Sent from my SM-G975U using Tapatalk
     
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  10. CoreyNJ

    CoreyNJ Formula Junior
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    Apr 17, 2006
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    Exactly, people weren't upgrading... so it constrains the used supply. It is not specific to cars, this happens with many collectible items. However, this virus thing is a different animal, so uncharted territory.
     
  11. Mighty Joe

    Mighty Joe Formula 3

    Sep 3, 2010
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    Everything will soften up price wise not just cars.....at least until this Chinese Covid-19 thingy subsides....and it will.
     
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  13. BMW.SauberF1Team

    BMW.SauberF1Team F1 World Champ

    Dec 4, 2004
    13,309
    I think it will continue after the virus dies down (summer it dies down). If the economy is structurally sound, it will be resilient and come back up after the virus panic goes away. However, I am on the side that think the economy was already structurally weak (for reasons I won't get into in this thread) and the virus will just knock it down quicker than it naturally would have gone.
     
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  14. Themaven

    Themaven F1 Rookie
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    Alan, the fine wine market as measured by the LivEx 100 rose 100% between November 2008 and May 2011.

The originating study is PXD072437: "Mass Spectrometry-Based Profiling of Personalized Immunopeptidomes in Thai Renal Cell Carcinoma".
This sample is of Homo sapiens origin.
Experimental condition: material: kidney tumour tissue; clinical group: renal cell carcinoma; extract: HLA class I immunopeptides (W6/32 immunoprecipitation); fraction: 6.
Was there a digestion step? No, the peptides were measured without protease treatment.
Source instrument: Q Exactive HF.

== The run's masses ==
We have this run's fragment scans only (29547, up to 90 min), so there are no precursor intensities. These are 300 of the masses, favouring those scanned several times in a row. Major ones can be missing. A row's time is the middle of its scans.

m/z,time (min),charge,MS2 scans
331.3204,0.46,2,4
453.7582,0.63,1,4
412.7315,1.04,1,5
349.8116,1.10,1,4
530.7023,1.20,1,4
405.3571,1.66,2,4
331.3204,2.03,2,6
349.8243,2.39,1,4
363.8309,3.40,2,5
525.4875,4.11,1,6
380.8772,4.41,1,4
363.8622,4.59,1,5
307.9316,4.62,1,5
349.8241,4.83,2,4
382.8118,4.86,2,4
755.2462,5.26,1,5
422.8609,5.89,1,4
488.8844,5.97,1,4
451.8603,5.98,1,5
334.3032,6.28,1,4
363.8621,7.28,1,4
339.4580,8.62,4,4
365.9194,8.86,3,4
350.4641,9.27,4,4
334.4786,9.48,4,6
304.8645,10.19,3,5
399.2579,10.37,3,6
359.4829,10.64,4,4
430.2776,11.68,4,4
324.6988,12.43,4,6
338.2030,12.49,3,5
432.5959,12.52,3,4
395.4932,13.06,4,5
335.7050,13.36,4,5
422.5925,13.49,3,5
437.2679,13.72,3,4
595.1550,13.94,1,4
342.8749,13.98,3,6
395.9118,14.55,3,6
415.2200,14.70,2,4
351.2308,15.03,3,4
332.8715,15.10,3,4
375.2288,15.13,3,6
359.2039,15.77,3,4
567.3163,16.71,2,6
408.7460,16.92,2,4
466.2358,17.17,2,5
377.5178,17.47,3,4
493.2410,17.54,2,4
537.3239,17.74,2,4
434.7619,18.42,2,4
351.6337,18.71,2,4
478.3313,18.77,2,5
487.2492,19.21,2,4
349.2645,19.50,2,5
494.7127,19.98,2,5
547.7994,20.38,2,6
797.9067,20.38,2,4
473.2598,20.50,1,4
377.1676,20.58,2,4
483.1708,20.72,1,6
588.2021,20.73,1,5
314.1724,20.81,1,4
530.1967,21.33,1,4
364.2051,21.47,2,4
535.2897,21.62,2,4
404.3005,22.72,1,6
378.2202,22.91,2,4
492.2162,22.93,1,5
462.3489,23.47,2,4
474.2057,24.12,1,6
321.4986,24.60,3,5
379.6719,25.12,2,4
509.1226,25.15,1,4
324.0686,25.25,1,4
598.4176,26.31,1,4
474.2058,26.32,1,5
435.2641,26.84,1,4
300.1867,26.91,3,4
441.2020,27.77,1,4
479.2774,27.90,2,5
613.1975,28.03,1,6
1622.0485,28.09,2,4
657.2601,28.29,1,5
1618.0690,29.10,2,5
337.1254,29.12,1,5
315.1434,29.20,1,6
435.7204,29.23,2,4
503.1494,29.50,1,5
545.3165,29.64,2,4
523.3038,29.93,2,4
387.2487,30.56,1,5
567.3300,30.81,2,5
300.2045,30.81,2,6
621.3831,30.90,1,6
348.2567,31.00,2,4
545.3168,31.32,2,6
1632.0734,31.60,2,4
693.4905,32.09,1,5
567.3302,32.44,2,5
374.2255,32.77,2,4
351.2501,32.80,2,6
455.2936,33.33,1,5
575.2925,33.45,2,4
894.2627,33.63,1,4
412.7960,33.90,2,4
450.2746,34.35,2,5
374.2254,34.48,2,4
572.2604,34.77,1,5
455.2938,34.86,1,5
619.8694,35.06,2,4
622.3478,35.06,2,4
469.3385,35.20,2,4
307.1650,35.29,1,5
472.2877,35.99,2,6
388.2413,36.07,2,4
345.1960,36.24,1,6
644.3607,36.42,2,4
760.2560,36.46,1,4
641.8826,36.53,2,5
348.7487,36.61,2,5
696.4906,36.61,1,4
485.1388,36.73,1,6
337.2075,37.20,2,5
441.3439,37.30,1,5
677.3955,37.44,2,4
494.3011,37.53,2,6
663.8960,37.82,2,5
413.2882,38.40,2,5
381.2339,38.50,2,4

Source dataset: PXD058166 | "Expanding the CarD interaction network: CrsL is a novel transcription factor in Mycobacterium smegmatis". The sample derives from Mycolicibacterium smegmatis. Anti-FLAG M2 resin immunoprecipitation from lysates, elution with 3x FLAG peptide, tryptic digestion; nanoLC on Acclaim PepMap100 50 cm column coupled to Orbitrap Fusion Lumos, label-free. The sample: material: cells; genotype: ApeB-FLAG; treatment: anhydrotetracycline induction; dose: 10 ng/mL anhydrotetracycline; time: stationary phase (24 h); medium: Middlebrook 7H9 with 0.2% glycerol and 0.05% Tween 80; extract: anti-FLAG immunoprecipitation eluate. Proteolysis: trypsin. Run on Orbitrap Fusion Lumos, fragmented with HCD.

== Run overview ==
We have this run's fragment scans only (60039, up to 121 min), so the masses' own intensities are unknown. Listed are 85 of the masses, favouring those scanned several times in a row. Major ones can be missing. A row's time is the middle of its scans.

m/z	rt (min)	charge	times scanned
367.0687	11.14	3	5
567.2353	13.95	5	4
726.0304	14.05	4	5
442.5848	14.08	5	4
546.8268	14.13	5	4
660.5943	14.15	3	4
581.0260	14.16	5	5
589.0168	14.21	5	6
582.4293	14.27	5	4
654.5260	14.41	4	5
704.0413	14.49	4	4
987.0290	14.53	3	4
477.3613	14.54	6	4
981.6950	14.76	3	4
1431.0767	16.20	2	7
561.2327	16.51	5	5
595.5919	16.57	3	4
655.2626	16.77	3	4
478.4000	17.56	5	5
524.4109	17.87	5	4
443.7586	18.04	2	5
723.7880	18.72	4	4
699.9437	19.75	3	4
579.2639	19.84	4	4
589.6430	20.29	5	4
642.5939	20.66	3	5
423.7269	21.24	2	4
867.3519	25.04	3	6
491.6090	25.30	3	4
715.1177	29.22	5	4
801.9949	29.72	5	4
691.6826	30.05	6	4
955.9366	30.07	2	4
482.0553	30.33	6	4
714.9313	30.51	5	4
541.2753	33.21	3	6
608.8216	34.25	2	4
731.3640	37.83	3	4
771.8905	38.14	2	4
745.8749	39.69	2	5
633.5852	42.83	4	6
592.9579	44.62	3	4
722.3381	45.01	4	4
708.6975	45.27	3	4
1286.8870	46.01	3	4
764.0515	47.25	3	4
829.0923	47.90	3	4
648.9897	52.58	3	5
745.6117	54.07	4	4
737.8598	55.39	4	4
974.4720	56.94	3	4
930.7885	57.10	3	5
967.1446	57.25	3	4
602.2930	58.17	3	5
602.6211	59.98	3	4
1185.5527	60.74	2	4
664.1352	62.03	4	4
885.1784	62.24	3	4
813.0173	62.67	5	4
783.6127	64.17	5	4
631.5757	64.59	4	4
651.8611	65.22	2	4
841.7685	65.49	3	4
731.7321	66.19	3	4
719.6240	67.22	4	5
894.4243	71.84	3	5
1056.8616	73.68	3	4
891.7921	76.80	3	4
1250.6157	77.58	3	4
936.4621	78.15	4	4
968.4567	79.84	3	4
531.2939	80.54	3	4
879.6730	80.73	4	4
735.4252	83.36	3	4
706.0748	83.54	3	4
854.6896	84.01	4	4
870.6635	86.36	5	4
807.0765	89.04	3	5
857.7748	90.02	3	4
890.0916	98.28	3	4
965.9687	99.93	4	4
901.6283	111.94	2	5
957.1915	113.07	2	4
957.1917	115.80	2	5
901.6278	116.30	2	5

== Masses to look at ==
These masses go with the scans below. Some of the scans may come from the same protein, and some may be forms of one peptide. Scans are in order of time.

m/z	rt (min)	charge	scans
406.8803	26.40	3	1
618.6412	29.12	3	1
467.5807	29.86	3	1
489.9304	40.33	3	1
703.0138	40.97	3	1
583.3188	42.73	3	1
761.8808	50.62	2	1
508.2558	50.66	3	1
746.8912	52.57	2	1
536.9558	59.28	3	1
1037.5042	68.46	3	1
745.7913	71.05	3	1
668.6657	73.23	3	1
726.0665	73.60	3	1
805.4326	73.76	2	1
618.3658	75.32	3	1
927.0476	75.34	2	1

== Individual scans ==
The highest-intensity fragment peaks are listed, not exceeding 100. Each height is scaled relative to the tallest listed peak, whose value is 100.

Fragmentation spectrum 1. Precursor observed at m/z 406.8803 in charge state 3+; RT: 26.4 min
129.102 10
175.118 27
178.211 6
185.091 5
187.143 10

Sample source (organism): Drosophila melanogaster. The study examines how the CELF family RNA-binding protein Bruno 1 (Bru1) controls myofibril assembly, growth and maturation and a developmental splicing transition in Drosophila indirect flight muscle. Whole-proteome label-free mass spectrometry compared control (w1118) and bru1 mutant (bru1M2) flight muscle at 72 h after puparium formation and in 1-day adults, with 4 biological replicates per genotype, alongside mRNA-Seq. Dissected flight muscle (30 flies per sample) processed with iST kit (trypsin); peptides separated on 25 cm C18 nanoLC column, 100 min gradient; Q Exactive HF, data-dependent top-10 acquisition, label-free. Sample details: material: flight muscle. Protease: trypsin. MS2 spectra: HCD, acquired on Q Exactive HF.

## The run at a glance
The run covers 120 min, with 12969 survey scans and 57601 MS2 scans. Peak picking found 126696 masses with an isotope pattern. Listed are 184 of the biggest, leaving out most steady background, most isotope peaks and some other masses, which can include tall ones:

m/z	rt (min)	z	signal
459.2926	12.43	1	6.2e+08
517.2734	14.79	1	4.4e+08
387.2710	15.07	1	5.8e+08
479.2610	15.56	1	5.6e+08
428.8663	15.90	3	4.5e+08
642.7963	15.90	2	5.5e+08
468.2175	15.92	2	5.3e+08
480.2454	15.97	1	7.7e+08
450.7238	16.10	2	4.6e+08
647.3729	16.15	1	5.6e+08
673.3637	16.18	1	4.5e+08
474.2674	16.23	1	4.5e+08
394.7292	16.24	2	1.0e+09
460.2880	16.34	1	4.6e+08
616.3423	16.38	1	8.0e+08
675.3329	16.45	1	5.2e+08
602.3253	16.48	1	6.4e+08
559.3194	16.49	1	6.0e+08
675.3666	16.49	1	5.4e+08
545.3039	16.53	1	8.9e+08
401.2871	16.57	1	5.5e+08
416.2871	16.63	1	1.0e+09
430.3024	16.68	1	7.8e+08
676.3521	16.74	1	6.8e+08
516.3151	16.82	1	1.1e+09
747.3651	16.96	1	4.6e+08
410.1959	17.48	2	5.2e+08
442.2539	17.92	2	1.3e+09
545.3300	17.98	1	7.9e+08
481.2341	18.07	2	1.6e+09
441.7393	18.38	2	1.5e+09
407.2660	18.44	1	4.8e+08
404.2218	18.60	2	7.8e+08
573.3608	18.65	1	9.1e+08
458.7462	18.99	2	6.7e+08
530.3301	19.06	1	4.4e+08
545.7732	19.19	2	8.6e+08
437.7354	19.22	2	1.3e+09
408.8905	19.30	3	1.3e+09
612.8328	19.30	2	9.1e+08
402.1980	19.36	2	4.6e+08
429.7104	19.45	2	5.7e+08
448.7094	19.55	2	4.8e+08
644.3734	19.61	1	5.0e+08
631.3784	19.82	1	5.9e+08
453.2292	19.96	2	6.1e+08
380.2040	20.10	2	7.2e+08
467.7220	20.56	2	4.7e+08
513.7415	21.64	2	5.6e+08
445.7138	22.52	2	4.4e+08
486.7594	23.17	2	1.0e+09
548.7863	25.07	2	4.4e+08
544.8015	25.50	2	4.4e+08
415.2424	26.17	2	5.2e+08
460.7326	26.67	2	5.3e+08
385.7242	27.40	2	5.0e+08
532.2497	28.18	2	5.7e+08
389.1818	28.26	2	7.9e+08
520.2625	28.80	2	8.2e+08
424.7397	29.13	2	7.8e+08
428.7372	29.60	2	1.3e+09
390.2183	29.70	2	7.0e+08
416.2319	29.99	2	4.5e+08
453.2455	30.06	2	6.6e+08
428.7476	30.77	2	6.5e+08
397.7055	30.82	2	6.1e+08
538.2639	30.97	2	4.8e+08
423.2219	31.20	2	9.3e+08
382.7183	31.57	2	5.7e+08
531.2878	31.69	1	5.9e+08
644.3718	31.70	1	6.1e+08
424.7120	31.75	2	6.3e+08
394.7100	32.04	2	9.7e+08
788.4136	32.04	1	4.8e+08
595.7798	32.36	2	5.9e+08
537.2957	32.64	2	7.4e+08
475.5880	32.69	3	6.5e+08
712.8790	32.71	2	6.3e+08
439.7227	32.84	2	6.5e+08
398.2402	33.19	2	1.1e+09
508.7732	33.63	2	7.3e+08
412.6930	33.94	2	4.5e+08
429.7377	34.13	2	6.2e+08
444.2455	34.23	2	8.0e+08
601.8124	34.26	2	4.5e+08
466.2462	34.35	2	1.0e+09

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  15. CoreyNJ

    CoreyNJ Formula Junior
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    Apr 17, 2006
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    What's going on didn't suppress the collectibles market, yesterday, an Apple-1 computer sold for right in the middle of the expected range at $459,000 and a contract signed by Steve Jobs went for $46,000.
     
  16. Drew Altemara

    Drew Altemara Formula 3

    Feb 11, 2002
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    Historically, vintage cars and art have been counter-cyclic to the market. However my personal opinion is that newer stuff will be negatively affected.
     
  17. bobhitch

    bobhitch Formula Junior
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    Jun 28, 2014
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    Depends whether you are buying them to enjoy them or to make money
     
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  18. lopena

    lopena Formula Junior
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    Nov 3, 2003
    471